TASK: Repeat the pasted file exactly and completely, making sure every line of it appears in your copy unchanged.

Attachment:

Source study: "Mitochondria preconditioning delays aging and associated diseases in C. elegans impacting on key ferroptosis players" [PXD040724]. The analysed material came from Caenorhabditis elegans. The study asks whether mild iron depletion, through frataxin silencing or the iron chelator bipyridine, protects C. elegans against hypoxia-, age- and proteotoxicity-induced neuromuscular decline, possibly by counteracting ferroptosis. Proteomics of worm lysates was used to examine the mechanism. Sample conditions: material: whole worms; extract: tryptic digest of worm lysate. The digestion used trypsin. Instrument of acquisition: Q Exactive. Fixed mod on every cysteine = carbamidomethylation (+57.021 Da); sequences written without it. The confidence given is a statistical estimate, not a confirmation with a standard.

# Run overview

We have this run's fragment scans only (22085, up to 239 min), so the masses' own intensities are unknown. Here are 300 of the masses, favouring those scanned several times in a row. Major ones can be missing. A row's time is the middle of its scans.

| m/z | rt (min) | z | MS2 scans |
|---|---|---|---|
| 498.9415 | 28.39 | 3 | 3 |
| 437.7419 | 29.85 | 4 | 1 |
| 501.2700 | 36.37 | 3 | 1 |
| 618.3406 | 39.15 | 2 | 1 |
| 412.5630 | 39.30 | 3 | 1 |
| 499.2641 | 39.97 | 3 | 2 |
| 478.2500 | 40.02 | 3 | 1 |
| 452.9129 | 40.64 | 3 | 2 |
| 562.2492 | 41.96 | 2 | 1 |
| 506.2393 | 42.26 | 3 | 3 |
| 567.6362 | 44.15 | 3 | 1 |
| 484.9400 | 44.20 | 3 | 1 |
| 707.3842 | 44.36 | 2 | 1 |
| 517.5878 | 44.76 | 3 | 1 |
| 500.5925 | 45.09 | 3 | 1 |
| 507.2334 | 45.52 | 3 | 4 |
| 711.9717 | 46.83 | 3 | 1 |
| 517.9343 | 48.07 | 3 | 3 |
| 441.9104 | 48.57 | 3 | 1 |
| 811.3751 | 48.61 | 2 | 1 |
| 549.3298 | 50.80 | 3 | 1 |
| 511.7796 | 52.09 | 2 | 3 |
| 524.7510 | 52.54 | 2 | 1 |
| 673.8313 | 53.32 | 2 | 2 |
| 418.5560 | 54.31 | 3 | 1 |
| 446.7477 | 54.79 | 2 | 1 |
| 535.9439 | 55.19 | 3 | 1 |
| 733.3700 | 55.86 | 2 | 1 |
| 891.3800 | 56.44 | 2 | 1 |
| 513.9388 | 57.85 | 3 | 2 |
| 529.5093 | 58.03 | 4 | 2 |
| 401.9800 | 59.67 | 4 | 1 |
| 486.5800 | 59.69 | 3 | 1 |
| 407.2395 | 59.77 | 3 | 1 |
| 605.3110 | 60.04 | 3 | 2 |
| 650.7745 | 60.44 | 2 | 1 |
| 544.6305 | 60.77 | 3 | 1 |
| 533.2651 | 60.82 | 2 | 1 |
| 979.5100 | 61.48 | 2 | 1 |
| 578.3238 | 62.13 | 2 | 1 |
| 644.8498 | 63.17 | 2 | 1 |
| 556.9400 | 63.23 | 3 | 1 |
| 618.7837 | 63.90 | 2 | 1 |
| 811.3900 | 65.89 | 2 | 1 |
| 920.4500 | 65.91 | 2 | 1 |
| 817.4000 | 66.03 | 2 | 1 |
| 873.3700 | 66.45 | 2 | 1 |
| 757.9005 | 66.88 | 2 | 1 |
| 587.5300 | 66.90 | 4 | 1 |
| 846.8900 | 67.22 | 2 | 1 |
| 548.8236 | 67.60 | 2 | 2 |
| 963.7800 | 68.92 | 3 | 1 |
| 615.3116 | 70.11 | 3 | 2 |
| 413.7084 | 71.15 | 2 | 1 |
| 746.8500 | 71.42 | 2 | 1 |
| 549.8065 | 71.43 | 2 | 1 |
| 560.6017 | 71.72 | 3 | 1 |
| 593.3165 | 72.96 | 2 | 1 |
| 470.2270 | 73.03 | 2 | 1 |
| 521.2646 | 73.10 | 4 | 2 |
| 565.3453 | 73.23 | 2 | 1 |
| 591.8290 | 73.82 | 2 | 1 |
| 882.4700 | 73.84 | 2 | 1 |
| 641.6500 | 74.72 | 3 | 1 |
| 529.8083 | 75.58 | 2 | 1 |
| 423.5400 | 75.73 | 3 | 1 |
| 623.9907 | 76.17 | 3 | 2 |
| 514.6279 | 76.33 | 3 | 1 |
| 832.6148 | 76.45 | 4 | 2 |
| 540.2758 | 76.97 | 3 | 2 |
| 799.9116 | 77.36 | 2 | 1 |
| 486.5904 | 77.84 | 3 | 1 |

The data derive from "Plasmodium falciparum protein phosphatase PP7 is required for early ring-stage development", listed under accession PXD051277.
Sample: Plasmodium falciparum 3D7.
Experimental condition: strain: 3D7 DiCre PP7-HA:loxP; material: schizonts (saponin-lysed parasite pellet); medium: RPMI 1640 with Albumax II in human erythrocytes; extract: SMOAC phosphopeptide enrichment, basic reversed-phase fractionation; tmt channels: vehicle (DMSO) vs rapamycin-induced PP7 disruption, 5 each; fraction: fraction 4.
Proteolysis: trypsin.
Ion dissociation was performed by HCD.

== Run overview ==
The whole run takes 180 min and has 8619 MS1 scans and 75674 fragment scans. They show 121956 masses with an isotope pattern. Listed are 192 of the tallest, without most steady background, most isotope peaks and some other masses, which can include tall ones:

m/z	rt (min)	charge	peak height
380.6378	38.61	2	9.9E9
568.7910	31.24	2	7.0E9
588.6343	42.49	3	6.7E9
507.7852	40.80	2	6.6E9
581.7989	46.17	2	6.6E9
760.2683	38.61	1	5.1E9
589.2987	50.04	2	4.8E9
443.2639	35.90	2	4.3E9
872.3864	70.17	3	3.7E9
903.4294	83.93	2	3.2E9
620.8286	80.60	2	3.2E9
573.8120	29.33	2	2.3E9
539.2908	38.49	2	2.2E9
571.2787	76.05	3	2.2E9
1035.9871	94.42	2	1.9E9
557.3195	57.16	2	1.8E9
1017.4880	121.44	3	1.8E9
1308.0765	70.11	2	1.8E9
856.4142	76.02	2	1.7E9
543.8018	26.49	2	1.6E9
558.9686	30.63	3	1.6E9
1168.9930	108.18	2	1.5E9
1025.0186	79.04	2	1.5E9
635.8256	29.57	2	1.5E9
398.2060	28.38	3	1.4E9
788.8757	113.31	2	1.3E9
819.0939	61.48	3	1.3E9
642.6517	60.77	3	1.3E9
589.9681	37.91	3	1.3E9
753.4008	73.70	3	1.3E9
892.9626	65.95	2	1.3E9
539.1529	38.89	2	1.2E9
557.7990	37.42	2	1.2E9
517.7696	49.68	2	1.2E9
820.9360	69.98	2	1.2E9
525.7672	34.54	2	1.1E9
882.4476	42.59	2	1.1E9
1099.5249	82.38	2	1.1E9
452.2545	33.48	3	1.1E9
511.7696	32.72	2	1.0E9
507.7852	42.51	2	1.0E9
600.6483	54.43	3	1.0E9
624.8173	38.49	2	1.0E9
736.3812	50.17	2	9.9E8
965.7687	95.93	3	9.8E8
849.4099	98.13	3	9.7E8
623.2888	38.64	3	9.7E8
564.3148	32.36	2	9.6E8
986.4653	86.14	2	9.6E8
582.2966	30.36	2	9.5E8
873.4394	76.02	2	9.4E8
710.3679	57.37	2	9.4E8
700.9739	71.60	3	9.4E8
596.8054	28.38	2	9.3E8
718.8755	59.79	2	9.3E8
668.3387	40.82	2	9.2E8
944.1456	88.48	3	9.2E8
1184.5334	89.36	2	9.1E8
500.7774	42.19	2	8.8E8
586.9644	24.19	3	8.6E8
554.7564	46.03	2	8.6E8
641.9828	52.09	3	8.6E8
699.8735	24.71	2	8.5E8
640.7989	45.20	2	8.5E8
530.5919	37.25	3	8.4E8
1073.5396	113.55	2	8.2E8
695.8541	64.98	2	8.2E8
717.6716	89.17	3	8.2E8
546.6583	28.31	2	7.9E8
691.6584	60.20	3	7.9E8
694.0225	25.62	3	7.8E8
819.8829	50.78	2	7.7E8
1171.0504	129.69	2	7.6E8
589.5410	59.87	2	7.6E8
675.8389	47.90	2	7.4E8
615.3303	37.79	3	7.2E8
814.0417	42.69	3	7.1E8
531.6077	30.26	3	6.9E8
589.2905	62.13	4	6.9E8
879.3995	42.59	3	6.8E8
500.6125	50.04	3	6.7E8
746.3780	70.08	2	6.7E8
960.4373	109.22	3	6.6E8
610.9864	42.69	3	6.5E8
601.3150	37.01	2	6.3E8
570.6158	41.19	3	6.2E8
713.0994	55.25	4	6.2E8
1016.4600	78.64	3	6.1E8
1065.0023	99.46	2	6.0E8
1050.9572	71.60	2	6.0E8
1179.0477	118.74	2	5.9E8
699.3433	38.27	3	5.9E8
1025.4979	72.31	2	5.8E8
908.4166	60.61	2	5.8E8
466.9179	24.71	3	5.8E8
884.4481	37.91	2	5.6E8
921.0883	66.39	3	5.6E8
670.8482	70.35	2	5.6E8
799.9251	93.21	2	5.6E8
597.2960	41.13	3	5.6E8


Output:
Source study: "Mitochondria preconditioning delays aging and associated diseases in C. elegans impacting on key ferroptosis players" [PXD040724]. The analysed material came from Caenorhabditis elegans. The study asks whether mild iron depletion, through frataxin silencing or the iron chelator bipyridine, protects C. elegans against hypoxia-, age- and proteotoxicity-induced neuromuscular decline, possibly by counteracting ferroptosis. Proteomics of worm lysates was used to examine the mechanism. Sample conditions: material: whole worms; extract: tryptic digest of worm lysate. The digestion used trypsin. Instrument of acquisition: Q Exactive. Fixed mod on every cysteine = carbamidomethylation (+57.021 Da); sequences written without it. The confidence given is a statistical estimate, not a confirmation with a standard.

# Run overview

We have this run's fragment scans only (22085, up to 239 min), so the masses' own intensities are unknown. Here are 300 of the masses, favouring those scanned several times in a row. Major ones can be missing. A row's time is the middle of its scans.

| m/z | rt (min) | z | MS2 scans |
|---|---|---|---|
| 498.9415 | 28.39 | 3 | 3 |
| 437.7419 | 29.85 | 4 | 1 |
| 501.2700 | 36.37 | 3 | 1 |
| 618.3406 | 39.15 | 2 | 1 |
| 412.5630 | 39.30 | 3 | 1 |
| 499.2641 | 39.97 | 3 | 2 |
| 478.2500 | 40.02 | 3 | 1 |
| 452.9129 | 40.64 | 3 | 2 |
| 562.2492 | 41.96 | 2 | 1 |
| 506.2393 | 42.26 | 3 | 3 |
| 567.6362 | 44.15 | 3 | 1 |
| 484.9400 | 44.20 | 3 | 1 |
| 707.3842 | 44.36 | 2 | 1 |
| 517.5878 | 44.76 | 3 | 1 |
| 500.5925 | 45.09 | 3 | 1 |
| 507.2334 | 45.52 | 3 | 4 |
| 711.9717 | 46.83 | 3 | 1 |
| 517.9343 | 48.07 | 3 | 3 |
| 441.9104 | 48.57 | 3 | 1 |
| 811.3751 | 48.61 | 2 | 1 |
| 549.3298 | 50.80 | 3 | 1 |
| 511.7796 | 52.09 | 2 | 3 |
| 524.7510 | 52.54 | 2 | 1 |
| 673.8313 | 53.32 | 2 | 2 |
| 418.5560 | 54.31 | 3 | 1 |
| 446.7477 | 54.79 | 2 | 1 |
| 535.9439 | 55.19 | 3 | 1 |
| 733.3700 | 55.86 | 2 | 1 |
| 891.3800 | 56.44 | 2 | 1 |
| 513.9388 | 57.85 | 3 | 2 |
| 529.5093 | 58.03 | 4 | 2 |
| 401.9800 | 59.67 | 4 | 1 |
| 486.5800 | 59.69 | 3 | 1 |
| 407.2395 | 59.77 | 3 | 1 |
| 605.3110 | 60.04 | 3 | 2 |
| 650.7745 | 60.44 | 2 | 1 |
| 544.6305 | 60.77 | 3 | 1 |
| 533.2651 | 60.82 | 2 | 1 |
| 979.5100 | 61.48 | 2 | 1 |
| 578.3238 | 62.13 | 2 | 1 |
| 644.8498 | 63.17 | 2 | 1 |
| 556.9400 | 63.23 | 3 | 1 |
| 618.7837 | 63.90 | 2 | 1 |
| 811.3900 | 65.89 | 2 | 1 |
| 920.4500 | 65.91 | 2 | 1 |
| 817.4000 | 66.03 | 2 | 1 |
| 873.3700 | 66.45 | 2 | 1 |
| 757.9005 | 66.88 | 2 | 1 |
| 587.5300 | 66.90 | 4 | 1 |
| 846.8900 | 67.22 | 2 | 1 |
| 548.8236 | 67.60 | 2 | 2 |
| 963.7800 | 68.92 | 3 | 1 |
| 615.3116 | 70.11 | 3 | 2 |
| 413.7084 | 71.15 | 2 | 1 |
| 746.8500 | 71.42 | 2 | 1 |
| 549.8065 | 71.43 | 2 | 1 |
| 560.6017 | 71.72 | 3 | 1 |
| 593.3165 | 72.96 | 2 | 1 |
| 470.2270 | 73.03 | 2 | 1 |
| 521.2646 | 73.10 | 4 | 2 |
| 565.3453 | 73.23 | 2 | 1 |
| 591.8290 | 73.82 | 2 | 1 |
| 882.4700 | 73.84 | 2 | 1 |
| 641.6500 | 74.72 | 3 | 1 |
| 529.8083 | 75.58 | 2 | 1 |
| 423.5400 | 75.73 | 3 | 1 |
| 623.9907 | 76.17 | 3 | 2 |
| 514.6279 | 76.33 | 3 | 1 |
| 832.6148 | 76.45 | 4 | 2 |
| 540.2758 | 76.97 | 3 | 2 |
| 799.9116 | 77.36 | 2 | 1 |
| 486.5904 | 77.84 | 3 | 1 |

The data derive from "Plasmodium falciparum protein phosphatase PP7 is required for early ring-stage development", listed under accession PXD051277.
Sample: Plasmodium falciparum 3D7.
Experimental condition: strain: 3D7 DiCre PP7-HA:loxP; material: schizonts (saponin-lysed parasite pellet); medium: RPMI 1640 with Albumax II in human erythrocytes; extract: SMOAC phosphopeptide enrichment, basic reversed-phase fractionation; tmt channels: vehicle (DMSO) vs rapamycin-induced PP7 disruption, 5 each; fraction: fraction 4.
Proteolysis: trypsin.
Ion dissociation was performed by HCD.

== Run overview ==
The whole run takes 180 min and has 8619 MS1 scans and 75674 fragment scans. They show 121956 masses with an isotope pattern. Listed are 192 of the tallest, without most steady background, most isotope peaks and some other masses, which can include tall ones:

m/z	rt (min)	charge	peak height
380.6378	38.61	2	9.9E9
568.7910	31.24	2	7.0E9
588.6343	42.49	3	6.7E9
507.7852	40.80	2	6.6E9
581.7989	46.17	2	6.6E9
760.2683	38.61	1	5.1E9
589.2987	50.04	2	4.8E9
443.2639	35.90	2	4.3E9
872.3864	70.17	3	3.7E9
903.4294	83.93	2	3.2E9
620.8286	80.60	2	3.2E9
573.8120	29.33	2	2.3E9
539.2908	38.49	2	2.2E9
571.2787	76.05	3	2.2E9
1035.9871	94.42	2	1.9E9
557.3195	57.16	2	1.8E9
1017.4880	121.44	3	1.8E9
1308.0765	70.11	2	1.8E9
856.4142	76.02	2	1.7E9
543.8018	26.49	2	1.6E9
558.9686	30.63	3	1.6E9
1168.9930	108.18	2	1.5E9
1025.0186	79.04	2	1.5E9
635.8256	29.57	2	1.5E9
398.2060	28.38	3	1.4E9
788.8757	113.31	2	1.3E9
819.0939	61.48	3	1.3E9
642.6517	60.77	3	1.3E9
589.9681	37.91	3	1.3E9
753.4008	73.70	3	1.3E9
892.9626	65.95	2	1.3E9
539.1529	38.89	2	1.2E9
557.7990	37.42	2	1.2E9
517.7696	49.68	2	1.2E9
820.9360	69.98	2	1.2E9
525.7672	34.54	2	1.1E9
882.4476	42.59	2	1.1E9
1099.5249	82.38	2	1.1E9
452.2545	33.48	3	1.1E9
511.7696	32.72	2	1.0E9
507.7852	42.51	2	1.0E9
600.6483	54.43	3	1.0E9
624.8173	38.49	2	1.0E9
736.3812	50.17	2	9.9E8
965.7687	95.93	3	9.8E8
849.4099	98.13	3	9.7E8
623.2888	38.64	3	9.7E8
564.3148	32.36	2	9.6E8
986.4653	86.14	2	9.6E8
582.2966	30.36	2	9.5E8
873.4394	76.02	2	9.4E8
710.3679	57.37	2	9.4E8
700.9739	71.60	3	9.4E8
596.8054	28.38	2	9.3E8
718.8755	59.79	2	9.3E8
668.3387	40.82	2	9.2E8
944.1456	88.48	3	9.2E8
1184.5334	89.36	2	9.1E8
500.7774	42.19	2	8.8E8
586.9644	24.19	3	8.6E8
554.7564	46.03	2	8.6E8
641.9828	52.09	3	8.6E8
699.8735	24.71	2	8.5E8
640.7989	45.20	2	8.5E8
530.5919	37.25	3	8.4E8
1073.5396	113.55	2	8.2E8
695.8541	64.98	2	8.2E8
717.6716	89.17	3	8.2E8
546.6583	28.31	2	7.9E8
691.6584	60.20	3	7.9E8
694.0225	25.62	3	7.8E8
819.8829	50.78	2	7.7E8
1171.0504	129.69	2	7.6E8
589.5410	59.87	2	7.6E8
675.8389	47.90	2	7.4E8
615.3303	37.79	3	7.2E8
814.0417	42.69	3	7.1E8
531.6077	30.26	3	6.9E8
589.2905	62.13	4	6.9E8
879.3995	42.59	3	6.8E8
500.6125	50.04	3	6.7E8
746.3780	70.08	2	6.7E8
960.4373	109.22	3	6.6E8
610.9864	42.69	3	6.5E8
601.3150	37.01	2	6.3E8
570.6158	41.19	3	6.2E8
713.0994	55.25	4	6.2E8
1016.4600	78.64	3	6.1E8
1065.0023	99.46	2	6.0E8
1050.9572	71.60	2	6.0E8
1179.0477	118.74	2	5.9E8
699.3433	38.27	3	5.9E8
1025.4979	72.31	2	5.8E8
908.4166	60.61	2	5.8E8
466.9179	24.71	3	5.8E8
884.4481	37.91	2	5.6E8
921.0883	66.39	3	5.6E8
670.8482	70.35	2	5.6E8
799.9251	93.21	2	5.6E8
597.2960	41.13	3	5.6E8